Paul and the Snake, Achille Scaccioni Acts 28:1 – 6
Acts 28:1 – 6
Once safely on shore, we found out that the island was called Malta. The islanders showed us unusual kindness. They built a fire and welcomed us all because it was raining and cold. Paul gathered a pile of brushwood and , as he put it on the fire, a viper, driven out by the heat, fastened itself on his hand. When the islanders saw the snake hanging from his hand, they said to each other, “This man must be a murdered; for though he escaped from the sea, Justice has not allowed him to live.” But Paul shook the snake off into the fire and suffered no ill effects. The people expected him to swell up or suddenly fall over dead, but after waiting a long time and seeing nothing unusual happen to him, they changed their minds and said he was a god.
The other day, I was looking for something on-line. I Googled “Star Wars” and up came the Lego’s Star Wars Advent Calendar, on Amazon.com for $39.99. Hmmm. I checked with a 10 year-old boy whom I know is into Star Wars. Yes, he has had one of these for the past several years. He brought in various Lego figures that come with the each day of the Advent Calendar. Hmmmm. I had a little cognitive dissonance with the Darth Vader Santa. No baby Jesus or donkeys in this Advent Calendar.
If you are looking for a little more Christ in your Christmas, check into the BBC Music Cathedral Advent Calendar on their website. Each day you can view a cathedral and link to a Christmas carol sung in that cathedral.
Otherwise, wait to see if Anakin Skywalker pops up in the manger this year.
Classics. We know those well-loved story lines: the star-cross lovers, Romeo & Juliet; the romantic out-cast, Cyrano; the hero-king Arthur, and his knights; the separated-at-birth twins, Luke and Leia Skywalker… and, the obsessive revenge of Captain Ahab against the White-Whale, Moby Dick. When we read that Arena Stage would produce a stage version of Herman Melville’s classic 19th century whaling story, I thought that I might want to read the book first. I could not image how they would present a whale on stage, nor the language of Melville. Continue reading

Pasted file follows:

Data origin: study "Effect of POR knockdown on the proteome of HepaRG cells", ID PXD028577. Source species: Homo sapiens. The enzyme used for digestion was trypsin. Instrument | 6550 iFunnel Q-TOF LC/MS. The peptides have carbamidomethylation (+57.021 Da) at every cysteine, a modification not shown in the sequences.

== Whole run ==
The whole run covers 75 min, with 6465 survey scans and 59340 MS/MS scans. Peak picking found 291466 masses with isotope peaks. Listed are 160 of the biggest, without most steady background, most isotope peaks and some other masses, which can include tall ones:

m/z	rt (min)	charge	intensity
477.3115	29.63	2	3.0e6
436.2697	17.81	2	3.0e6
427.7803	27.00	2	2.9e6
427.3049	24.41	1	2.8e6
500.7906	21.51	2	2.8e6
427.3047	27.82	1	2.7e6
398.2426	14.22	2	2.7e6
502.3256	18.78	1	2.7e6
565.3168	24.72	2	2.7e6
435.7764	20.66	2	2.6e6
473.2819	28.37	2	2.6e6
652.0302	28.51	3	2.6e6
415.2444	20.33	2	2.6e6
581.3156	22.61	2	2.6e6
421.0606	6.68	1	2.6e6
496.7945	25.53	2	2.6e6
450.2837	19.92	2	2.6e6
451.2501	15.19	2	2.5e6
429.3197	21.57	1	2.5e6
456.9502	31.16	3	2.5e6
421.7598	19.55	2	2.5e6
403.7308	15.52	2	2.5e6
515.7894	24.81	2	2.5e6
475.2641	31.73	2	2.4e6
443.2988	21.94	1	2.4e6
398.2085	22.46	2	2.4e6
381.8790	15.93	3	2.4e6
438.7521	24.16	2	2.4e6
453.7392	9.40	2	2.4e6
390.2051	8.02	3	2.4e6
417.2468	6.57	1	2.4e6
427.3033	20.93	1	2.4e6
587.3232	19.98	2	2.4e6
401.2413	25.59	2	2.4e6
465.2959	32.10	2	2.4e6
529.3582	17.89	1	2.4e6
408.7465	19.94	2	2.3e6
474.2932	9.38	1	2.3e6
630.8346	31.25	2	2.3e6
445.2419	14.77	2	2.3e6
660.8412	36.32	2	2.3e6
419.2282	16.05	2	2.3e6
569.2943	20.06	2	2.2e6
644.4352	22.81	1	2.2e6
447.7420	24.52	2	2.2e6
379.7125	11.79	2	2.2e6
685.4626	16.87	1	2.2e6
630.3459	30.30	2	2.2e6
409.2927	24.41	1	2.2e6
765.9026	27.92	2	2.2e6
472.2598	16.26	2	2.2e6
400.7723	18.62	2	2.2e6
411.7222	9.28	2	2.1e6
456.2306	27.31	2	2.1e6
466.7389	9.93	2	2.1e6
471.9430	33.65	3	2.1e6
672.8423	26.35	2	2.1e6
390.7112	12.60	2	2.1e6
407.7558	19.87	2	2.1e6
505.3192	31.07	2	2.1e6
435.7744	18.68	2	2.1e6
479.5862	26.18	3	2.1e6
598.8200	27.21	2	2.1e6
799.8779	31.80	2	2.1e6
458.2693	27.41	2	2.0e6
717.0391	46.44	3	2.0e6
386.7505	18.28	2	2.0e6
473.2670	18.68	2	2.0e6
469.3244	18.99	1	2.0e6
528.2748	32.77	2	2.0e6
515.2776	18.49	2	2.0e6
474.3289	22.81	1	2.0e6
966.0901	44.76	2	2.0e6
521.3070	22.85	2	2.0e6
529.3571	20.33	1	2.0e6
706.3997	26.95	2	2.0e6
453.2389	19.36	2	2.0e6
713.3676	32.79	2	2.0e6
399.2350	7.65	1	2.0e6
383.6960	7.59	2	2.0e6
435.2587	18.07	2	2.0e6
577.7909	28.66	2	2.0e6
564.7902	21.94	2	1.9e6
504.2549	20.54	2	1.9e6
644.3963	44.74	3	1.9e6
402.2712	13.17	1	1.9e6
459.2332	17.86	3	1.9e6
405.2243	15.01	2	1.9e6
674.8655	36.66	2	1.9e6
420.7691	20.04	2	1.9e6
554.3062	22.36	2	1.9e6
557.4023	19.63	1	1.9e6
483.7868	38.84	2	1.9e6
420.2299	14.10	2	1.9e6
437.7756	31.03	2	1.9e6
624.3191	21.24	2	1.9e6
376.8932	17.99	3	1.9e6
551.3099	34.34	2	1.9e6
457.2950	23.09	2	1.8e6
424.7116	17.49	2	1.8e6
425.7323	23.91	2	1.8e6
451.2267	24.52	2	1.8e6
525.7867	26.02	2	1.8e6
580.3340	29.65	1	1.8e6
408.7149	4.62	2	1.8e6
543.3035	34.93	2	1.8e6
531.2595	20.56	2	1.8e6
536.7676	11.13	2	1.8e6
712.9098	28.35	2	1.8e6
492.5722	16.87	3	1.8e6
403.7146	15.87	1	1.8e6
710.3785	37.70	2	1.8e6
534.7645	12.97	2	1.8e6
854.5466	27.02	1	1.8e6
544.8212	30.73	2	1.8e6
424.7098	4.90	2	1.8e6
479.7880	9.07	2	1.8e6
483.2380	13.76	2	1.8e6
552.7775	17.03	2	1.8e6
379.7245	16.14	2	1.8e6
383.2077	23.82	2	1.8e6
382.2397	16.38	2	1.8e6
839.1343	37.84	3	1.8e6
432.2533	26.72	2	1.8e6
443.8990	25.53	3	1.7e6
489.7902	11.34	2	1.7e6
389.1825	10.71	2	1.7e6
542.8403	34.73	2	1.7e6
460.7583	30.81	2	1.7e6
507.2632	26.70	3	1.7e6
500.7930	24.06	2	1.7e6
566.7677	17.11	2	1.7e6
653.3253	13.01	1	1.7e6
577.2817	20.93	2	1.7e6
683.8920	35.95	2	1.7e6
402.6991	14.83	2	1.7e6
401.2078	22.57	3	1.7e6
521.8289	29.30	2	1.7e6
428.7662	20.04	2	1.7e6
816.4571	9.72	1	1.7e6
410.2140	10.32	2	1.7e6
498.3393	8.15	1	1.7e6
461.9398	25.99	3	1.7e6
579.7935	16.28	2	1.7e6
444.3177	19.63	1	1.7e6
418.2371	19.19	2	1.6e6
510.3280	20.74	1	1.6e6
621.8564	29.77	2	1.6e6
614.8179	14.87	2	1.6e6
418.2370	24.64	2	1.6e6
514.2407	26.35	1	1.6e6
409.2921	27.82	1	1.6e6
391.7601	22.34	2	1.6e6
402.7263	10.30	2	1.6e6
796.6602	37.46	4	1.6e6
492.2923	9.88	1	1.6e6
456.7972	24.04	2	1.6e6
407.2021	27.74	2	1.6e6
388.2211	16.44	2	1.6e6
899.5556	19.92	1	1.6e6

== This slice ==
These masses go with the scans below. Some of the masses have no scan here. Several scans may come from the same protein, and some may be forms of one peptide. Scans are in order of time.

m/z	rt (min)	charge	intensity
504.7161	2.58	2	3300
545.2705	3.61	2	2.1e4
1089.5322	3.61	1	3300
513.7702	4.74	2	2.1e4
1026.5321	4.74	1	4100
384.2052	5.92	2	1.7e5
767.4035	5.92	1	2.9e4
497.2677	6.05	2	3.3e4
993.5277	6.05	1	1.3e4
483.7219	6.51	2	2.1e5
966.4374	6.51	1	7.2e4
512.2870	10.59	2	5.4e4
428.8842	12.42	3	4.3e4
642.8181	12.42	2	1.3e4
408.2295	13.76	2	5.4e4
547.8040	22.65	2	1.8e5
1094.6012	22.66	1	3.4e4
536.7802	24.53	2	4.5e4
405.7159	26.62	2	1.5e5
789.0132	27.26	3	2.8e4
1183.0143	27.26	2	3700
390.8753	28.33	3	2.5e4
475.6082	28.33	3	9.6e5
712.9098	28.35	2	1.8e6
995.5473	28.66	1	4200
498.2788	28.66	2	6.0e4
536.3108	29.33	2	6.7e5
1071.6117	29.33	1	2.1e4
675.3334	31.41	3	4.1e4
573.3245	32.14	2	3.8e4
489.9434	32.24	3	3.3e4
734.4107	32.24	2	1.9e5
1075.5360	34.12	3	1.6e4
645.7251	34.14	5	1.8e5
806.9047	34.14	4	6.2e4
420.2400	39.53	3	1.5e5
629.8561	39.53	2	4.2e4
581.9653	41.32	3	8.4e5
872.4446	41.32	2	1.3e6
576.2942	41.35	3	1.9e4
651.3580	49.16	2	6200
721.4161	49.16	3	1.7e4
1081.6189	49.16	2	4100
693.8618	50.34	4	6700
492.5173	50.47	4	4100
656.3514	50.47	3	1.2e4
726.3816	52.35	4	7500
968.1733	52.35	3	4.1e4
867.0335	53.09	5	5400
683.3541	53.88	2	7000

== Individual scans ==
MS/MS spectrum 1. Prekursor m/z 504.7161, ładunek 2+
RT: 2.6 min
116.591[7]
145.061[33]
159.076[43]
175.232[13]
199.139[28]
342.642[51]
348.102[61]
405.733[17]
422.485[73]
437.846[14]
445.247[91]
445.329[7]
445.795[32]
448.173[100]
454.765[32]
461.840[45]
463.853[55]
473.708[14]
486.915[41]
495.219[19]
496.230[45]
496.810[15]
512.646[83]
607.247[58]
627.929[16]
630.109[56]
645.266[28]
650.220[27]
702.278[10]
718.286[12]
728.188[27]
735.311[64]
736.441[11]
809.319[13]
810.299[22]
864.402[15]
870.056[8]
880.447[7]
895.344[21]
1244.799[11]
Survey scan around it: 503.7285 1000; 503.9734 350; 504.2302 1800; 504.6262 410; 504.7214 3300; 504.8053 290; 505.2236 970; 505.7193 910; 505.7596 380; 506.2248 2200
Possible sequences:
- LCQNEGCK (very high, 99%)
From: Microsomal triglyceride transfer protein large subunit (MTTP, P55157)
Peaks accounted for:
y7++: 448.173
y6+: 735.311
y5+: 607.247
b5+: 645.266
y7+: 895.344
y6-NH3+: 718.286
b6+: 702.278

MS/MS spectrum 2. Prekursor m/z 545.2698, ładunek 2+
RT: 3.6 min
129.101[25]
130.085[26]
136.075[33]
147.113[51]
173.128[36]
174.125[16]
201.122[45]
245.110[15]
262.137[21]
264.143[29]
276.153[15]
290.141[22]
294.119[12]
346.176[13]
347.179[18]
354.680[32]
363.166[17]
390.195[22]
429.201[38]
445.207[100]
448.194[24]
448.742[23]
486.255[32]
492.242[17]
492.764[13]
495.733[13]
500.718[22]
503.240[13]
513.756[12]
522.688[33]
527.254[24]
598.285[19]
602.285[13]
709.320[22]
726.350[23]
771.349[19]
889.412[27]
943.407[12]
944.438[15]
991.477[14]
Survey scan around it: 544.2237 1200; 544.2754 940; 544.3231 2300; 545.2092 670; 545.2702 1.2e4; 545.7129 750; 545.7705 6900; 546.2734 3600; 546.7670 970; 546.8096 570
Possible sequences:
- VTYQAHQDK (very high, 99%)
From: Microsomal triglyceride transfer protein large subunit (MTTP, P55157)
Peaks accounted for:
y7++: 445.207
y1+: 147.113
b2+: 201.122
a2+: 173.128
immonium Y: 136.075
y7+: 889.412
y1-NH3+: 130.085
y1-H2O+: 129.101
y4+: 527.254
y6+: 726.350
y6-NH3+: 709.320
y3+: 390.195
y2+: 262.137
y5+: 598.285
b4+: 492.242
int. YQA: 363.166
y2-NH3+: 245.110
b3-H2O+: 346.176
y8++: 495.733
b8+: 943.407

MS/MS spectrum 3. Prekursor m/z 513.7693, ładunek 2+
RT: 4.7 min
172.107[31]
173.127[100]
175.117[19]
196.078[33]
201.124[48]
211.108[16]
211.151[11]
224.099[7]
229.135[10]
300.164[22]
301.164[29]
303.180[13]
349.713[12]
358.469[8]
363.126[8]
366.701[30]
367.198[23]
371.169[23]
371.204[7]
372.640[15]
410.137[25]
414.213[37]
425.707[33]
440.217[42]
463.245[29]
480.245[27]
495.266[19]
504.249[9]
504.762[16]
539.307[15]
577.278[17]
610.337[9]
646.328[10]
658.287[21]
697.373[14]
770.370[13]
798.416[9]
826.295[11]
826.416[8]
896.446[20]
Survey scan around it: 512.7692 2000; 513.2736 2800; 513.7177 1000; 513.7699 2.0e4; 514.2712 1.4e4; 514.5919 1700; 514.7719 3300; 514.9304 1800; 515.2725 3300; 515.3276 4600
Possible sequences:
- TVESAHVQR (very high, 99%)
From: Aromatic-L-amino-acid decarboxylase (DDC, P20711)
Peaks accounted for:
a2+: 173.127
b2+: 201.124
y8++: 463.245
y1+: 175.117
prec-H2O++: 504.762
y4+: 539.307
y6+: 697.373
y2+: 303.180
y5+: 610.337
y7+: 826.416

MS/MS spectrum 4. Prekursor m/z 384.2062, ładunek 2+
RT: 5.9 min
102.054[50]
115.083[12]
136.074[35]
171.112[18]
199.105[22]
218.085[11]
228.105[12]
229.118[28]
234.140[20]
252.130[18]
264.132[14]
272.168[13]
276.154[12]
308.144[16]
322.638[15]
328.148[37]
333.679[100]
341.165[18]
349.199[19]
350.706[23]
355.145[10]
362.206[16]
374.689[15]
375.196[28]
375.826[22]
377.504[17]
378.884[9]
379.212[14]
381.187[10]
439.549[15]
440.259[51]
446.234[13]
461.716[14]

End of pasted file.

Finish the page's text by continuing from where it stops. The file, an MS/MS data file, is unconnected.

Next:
Shipwreck on Malta, Achille Scaccioni Acts 27:27 – 44
Acts 27:27 – 44
On the fourteenth night we were still being driven across the Adriatic Sea, when about midnight the sailors sensed they were approaching land. They took soundings and found that the water was a hundred and twenty feet deep. A short time later they took soundings again and found it was ninety feet deep. Fearing that we would be dashed against the rocks, they dropped four anchors from the stern and prayed for daylight. In an attempt to escape from the ship, the sailors let the lifeboat down into the sea, pretending they were going to lower some anchors from the bow. Then Paul said to the centurion and the soldiers, “Unless these men stay with the ship, you cannot be saved.”
Why do we tell a story, when we know the end will be sad? Fate? The blues? Catharsis? Hope?
Thirty-five years ago, I came across a copy of Will and Ariel Durant’s eleven volume text, The Story of Civilization, in a used bookstore in Seattle, Washington. At that point in my zealous youth I did not have the $95 to purchase it. I have seen only one full collection since, on a friend’s bookshelf. But, I thought it would be rude to request that he put it in his will for me, then die, so that I could read the books. In one weekend, I came across the third set in my lifetime, had $75 to purchase it, and saw Carousel at Arena Stage and Henry VI, Part 2 at the Blackfriar Theatre the next day. Fate? Continue reading
Paul Before Felix, Bomenico Bartolini Acts 23: 23 – 35
Acts 23:23 – 35
Then he called two of his centurions and ordered them, “Get ready a detachment of two hundred soldiers, seventy horsemen and two hundred spearmen to go to Caesarea at nine tonight. Provide mounts for Paul so that he may be taken safely to Govenor Felix.”
He wrote a letter as follows:
On the right, this year’s hills. On the left, next year’s hills
Growing one’s own food is a continual process. Certainly, the season regulate what types of gardening activity one participates in. But, so does learning and experimentation. We started our gardens with pick-axes and shovels nearly 20 years ago. We have been adding organic matter to the Appalachian shale-clay soil every year since. We have tried double-digging, layering (“lasagna gardening”), hay-bale beds, and now have come across hugelkultur (German word for “hill horticulture”). Gardening is a slippery-slop to more eccentric behavior. Continue reading